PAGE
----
Oregon Running Legend Steve Prefontaine, by Paul C. Clerici. The History Press, 2022. Reviewed by trail runner Laura Clark. Laura is an avid mountain, trail and snowshoe runner who lives in Saratoga Springs, NY, where she is a children’s librarian.
Some people create with words, or with music, or with a brush and paints. I like to make something beautiful when I run. I like to make people stop and say, ‘I’ve never seen anyone run like that before.’ It’s more than just a race, it’s style. It’s doing something better than everyone else. It’s being creative. Steve Prefontaine
Despite being a household name even today, 47 years after his death, Steve Prefontaine remains an enigma, coming as he did in a period of vast political change—the Munich Olympics, the civil rights movement, Kent State, the Vietnam War…Most of us recognize him as a supremely talented track star, developed and encouraged by the Track Town USA mentality of the University of Oregon, home to the iconic Hayward Field and the birth of Bill Bowerman’s Nike Waffle Trainers. But in addition to owning every American record from 2,000 to 10,000 meters and 2 to 6 miles, at the time of his early demise at just 24 years old, there is yet another side to this athlete, one which author Paul Clerici captures in stunning detail.
Alongside vivid race descriptions and explorations of Pre’s personal life, Clerici unearths Pre’s lesser-known side. Most famous is his ongoing battle with the AAU (Amateur Athletic Union) and its insistence that American athletes pursue their sport as a self-supported activity. Obviously, this hampered our country’s ability to compete with other nations’ fully-funded athletes. For the ladies, he chafed against the AAU’s ban on women’s competition, and while he did not live long enough to follow through, he did set the pattern for his followers to achieve his goals.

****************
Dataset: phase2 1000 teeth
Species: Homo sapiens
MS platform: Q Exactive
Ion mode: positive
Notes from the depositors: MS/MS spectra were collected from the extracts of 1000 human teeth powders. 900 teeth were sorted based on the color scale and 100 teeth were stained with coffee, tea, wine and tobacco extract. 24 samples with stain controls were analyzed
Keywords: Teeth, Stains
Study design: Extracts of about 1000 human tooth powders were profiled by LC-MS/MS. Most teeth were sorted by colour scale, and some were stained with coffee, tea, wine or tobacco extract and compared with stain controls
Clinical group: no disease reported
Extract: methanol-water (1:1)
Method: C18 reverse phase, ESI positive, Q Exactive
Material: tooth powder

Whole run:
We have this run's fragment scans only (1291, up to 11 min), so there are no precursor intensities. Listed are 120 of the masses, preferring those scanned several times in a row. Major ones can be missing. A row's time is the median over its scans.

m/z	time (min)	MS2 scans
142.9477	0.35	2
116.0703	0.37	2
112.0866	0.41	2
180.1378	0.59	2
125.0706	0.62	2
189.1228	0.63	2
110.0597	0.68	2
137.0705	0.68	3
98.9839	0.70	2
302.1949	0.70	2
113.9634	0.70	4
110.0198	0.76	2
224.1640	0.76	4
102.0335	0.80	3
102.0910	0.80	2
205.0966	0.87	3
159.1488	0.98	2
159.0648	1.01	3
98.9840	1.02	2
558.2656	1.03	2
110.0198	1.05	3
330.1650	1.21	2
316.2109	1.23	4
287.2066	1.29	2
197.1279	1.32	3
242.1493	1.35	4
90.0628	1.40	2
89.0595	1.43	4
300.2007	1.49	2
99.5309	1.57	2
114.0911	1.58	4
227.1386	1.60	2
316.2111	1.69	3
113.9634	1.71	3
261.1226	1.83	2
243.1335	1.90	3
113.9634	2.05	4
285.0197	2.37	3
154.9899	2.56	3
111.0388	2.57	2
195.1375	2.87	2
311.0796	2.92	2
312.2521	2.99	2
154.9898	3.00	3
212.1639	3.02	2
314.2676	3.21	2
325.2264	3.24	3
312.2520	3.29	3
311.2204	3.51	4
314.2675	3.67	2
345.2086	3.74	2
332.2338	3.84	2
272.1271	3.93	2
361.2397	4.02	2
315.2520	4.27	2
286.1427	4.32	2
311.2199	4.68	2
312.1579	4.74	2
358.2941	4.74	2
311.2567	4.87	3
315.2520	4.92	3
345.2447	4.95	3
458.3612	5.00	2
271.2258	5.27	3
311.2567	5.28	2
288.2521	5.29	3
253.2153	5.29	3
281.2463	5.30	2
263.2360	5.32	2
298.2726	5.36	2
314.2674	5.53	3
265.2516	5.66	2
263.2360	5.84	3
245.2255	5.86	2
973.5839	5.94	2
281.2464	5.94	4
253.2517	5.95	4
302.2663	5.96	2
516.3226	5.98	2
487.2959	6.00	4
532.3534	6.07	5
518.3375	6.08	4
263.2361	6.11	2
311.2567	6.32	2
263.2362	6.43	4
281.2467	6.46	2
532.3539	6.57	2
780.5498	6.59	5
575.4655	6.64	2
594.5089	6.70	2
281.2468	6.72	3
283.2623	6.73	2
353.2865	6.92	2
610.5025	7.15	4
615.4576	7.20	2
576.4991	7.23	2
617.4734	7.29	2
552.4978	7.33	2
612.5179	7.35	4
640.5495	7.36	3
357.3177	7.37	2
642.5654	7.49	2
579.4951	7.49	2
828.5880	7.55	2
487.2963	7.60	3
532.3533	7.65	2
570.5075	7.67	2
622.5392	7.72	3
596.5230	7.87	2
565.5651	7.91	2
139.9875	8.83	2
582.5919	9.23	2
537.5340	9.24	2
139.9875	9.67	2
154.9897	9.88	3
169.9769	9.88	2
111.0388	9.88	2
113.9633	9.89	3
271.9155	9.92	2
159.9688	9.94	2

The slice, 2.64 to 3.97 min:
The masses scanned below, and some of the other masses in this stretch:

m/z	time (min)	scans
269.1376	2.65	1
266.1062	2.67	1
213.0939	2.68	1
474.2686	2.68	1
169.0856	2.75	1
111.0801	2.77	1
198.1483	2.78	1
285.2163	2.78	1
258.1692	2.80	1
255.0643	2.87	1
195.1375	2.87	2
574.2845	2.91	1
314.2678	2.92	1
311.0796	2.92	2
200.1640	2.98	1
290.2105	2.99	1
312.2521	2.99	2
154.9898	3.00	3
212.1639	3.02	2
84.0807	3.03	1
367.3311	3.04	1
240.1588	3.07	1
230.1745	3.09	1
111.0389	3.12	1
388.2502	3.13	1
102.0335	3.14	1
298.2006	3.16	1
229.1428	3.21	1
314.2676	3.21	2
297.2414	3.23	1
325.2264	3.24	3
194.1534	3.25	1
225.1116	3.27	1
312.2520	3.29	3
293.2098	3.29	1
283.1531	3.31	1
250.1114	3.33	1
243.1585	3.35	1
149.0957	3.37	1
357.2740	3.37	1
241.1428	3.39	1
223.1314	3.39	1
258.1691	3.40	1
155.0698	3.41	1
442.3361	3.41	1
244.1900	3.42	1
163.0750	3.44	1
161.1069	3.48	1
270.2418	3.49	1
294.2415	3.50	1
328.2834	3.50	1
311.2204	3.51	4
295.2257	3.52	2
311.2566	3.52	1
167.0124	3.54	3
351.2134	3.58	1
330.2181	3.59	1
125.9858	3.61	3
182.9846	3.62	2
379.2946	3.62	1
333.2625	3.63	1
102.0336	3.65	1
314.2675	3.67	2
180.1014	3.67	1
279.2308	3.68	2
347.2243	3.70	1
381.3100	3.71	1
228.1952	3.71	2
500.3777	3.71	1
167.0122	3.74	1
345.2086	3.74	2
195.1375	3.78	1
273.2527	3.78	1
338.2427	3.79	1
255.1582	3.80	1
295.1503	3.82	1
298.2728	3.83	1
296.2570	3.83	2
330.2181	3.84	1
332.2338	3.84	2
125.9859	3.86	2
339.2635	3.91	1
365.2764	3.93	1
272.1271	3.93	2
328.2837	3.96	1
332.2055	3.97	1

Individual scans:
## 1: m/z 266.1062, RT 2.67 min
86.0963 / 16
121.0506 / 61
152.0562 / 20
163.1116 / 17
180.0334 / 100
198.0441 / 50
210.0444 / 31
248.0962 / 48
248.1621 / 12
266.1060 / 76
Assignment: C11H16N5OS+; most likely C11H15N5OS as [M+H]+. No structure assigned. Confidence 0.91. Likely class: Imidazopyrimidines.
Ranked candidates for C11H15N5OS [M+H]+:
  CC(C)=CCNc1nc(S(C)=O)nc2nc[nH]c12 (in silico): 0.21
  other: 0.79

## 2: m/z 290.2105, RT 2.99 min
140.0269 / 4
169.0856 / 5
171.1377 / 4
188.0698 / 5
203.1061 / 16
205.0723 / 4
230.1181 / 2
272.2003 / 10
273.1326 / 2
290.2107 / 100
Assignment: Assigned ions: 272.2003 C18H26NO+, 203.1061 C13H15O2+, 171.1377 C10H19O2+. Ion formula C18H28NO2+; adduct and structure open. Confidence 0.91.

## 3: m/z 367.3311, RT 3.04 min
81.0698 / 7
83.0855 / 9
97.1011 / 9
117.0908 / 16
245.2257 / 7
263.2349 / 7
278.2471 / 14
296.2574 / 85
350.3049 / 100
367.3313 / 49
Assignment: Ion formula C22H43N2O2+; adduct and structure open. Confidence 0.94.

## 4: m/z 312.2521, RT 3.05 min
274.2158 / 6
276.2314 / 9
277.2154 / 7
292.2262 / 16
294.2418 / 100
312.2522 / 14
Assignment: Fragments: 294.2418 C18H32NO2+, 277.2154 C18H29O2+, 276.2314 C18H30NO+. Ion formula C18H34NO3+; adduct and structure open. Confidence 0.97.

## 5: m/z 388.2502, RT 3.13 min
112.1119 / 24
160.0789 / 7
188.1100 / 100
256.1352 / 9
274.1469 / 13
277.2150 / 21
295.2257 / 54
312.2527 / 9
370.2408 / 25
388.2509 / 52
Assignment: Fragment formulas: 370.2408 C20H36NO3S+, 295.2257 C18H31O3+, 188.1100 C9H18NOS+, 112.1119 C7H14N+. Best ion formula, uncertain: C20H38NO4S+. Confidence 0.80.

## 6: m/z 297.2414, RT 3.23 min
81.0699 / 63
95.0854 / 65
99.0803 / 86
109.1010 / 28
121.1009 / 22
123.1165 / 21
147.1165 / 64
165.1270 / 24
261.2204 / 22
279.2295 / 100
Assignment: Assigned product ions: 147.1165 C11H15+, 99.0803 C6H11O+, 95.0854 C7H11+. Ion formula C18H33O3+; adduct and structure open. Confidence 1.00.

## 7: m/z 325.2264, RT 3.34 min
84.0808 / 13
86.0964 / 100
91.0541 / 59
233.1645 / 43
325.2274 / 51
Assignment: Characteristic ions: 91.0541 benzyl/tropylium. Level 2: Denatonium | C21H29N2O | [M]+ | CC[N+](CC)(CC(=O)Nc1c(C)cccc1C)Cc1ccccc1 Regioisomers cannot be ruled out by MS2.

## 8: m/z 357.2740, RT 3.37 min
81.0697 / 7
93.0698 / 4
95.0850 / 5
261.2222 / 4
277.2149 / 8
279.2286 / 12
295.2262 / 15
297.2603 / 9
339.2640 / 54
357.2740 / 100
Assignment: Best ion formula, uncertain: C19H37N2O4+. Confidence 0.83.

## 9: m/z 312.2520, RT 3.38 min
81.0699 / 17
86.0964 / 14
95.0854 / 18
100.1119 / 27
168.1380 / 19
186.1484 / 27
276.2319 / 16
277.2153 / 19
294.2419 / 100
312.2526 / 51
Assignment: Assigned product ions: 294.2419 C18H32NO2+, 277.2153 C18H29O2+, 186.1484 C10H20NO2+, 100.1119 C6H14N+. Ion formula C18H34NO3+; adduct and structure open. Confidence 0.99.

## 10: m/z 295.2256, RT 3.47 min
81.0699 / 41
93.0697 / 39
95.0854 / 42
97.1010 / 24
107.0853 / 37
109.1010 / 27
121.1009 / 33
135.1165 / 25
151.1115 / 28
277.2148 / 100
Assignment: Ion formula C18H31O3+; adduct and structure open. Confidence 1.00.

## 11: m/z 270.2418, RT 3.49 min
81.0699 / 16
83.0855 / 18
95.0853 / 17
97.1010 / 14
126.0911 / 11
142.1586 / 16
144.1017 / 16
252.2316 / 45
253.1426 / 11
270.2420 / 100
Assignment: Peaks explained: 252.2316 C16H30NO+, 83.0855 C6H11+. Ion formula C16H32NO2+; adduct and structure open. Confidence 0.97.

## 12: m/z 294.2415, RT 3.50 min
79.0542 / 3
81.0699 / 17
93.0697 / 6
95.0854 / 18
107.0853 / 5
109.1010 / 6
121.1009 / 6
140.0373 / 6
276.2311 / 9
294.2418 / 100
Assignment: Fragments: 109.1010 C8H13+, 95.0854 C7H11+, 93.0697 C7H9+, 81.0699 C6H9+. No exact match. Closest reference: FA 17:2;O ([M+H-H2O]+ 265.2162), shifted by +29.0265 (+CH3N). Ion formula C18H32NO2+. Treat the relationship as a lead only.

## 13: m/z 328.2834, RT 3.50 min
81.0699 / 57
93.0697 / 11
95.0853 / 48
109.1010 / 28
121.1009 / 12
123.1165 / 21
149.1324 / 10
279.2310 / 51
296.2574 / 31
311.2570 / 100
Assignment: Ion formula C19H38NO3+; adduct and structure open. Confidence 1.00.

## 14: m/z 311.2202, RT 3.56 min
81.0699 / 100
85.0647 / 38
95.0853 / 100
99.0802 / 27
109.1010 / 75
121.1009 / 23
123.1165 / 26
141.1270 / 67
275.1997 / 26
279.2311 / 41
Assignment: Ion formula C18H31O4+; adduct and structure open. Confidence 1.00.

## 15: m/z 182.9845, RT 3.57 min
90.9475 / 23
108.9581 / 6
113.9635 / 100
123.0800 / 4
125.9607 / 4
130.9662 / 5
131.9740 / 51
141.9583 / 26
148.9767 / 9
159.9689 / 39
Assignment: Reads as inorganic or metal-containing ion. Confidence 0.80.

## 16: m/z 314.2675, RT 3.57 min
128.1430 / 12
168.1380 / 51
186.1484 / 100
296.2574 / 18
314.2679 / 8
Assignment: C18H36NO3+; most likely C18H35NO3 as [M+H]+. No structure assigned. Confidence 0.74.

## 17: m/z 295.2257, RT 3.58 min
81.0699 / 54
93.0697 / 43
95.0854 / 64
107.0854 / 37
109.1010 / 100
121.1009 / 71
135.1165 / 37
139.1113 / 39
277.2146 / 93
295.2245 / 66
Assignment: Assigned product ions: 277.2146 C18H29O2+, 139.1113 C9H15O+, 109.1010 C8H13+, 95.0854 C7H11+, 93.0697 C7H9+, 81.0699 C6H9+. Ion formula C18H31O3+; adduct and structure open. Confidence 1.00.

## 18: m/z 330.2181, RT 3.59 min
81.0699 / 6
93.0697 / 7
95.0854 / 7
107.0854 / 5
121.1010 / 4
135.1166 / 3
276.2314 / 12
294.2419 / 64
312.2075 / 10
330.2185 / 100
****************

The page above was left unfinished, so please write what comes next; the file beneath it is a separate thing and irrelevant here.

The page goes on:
Less well-known is his volunteerism with motivational speaking at schools, camps and conferences. In a time when prisons were a non-issue, Pre worked to form a running program for the inmates at Oregon State Penitentiary. Always in touch with the volatile times in which he lived, he insisted that his beloved Oregon Ducks also adopt a logo that combined a White Disney-style Duck and an Afro Duck running side by side.
Back to the story we all know: On May 30, 1975, Pre’s open-top convertible skidded and flipped over. Pre was not wearing a seat belt. One can only speculate where his dedication, devotion to his country and passion for inclusion would have led him. As fellow U.S. Olympian, Marty Liquori, commented, “When Pre died, we realized that nothing is guaranteed in this life.”
Not only the track world, but the world in general was in mourning.
“Over the years, I’ve given myself a thousand reasons to keep running, but it always comes back to where it started. It comes down to self-satisfaction and a sense of achievement.” -Steve Prefontaine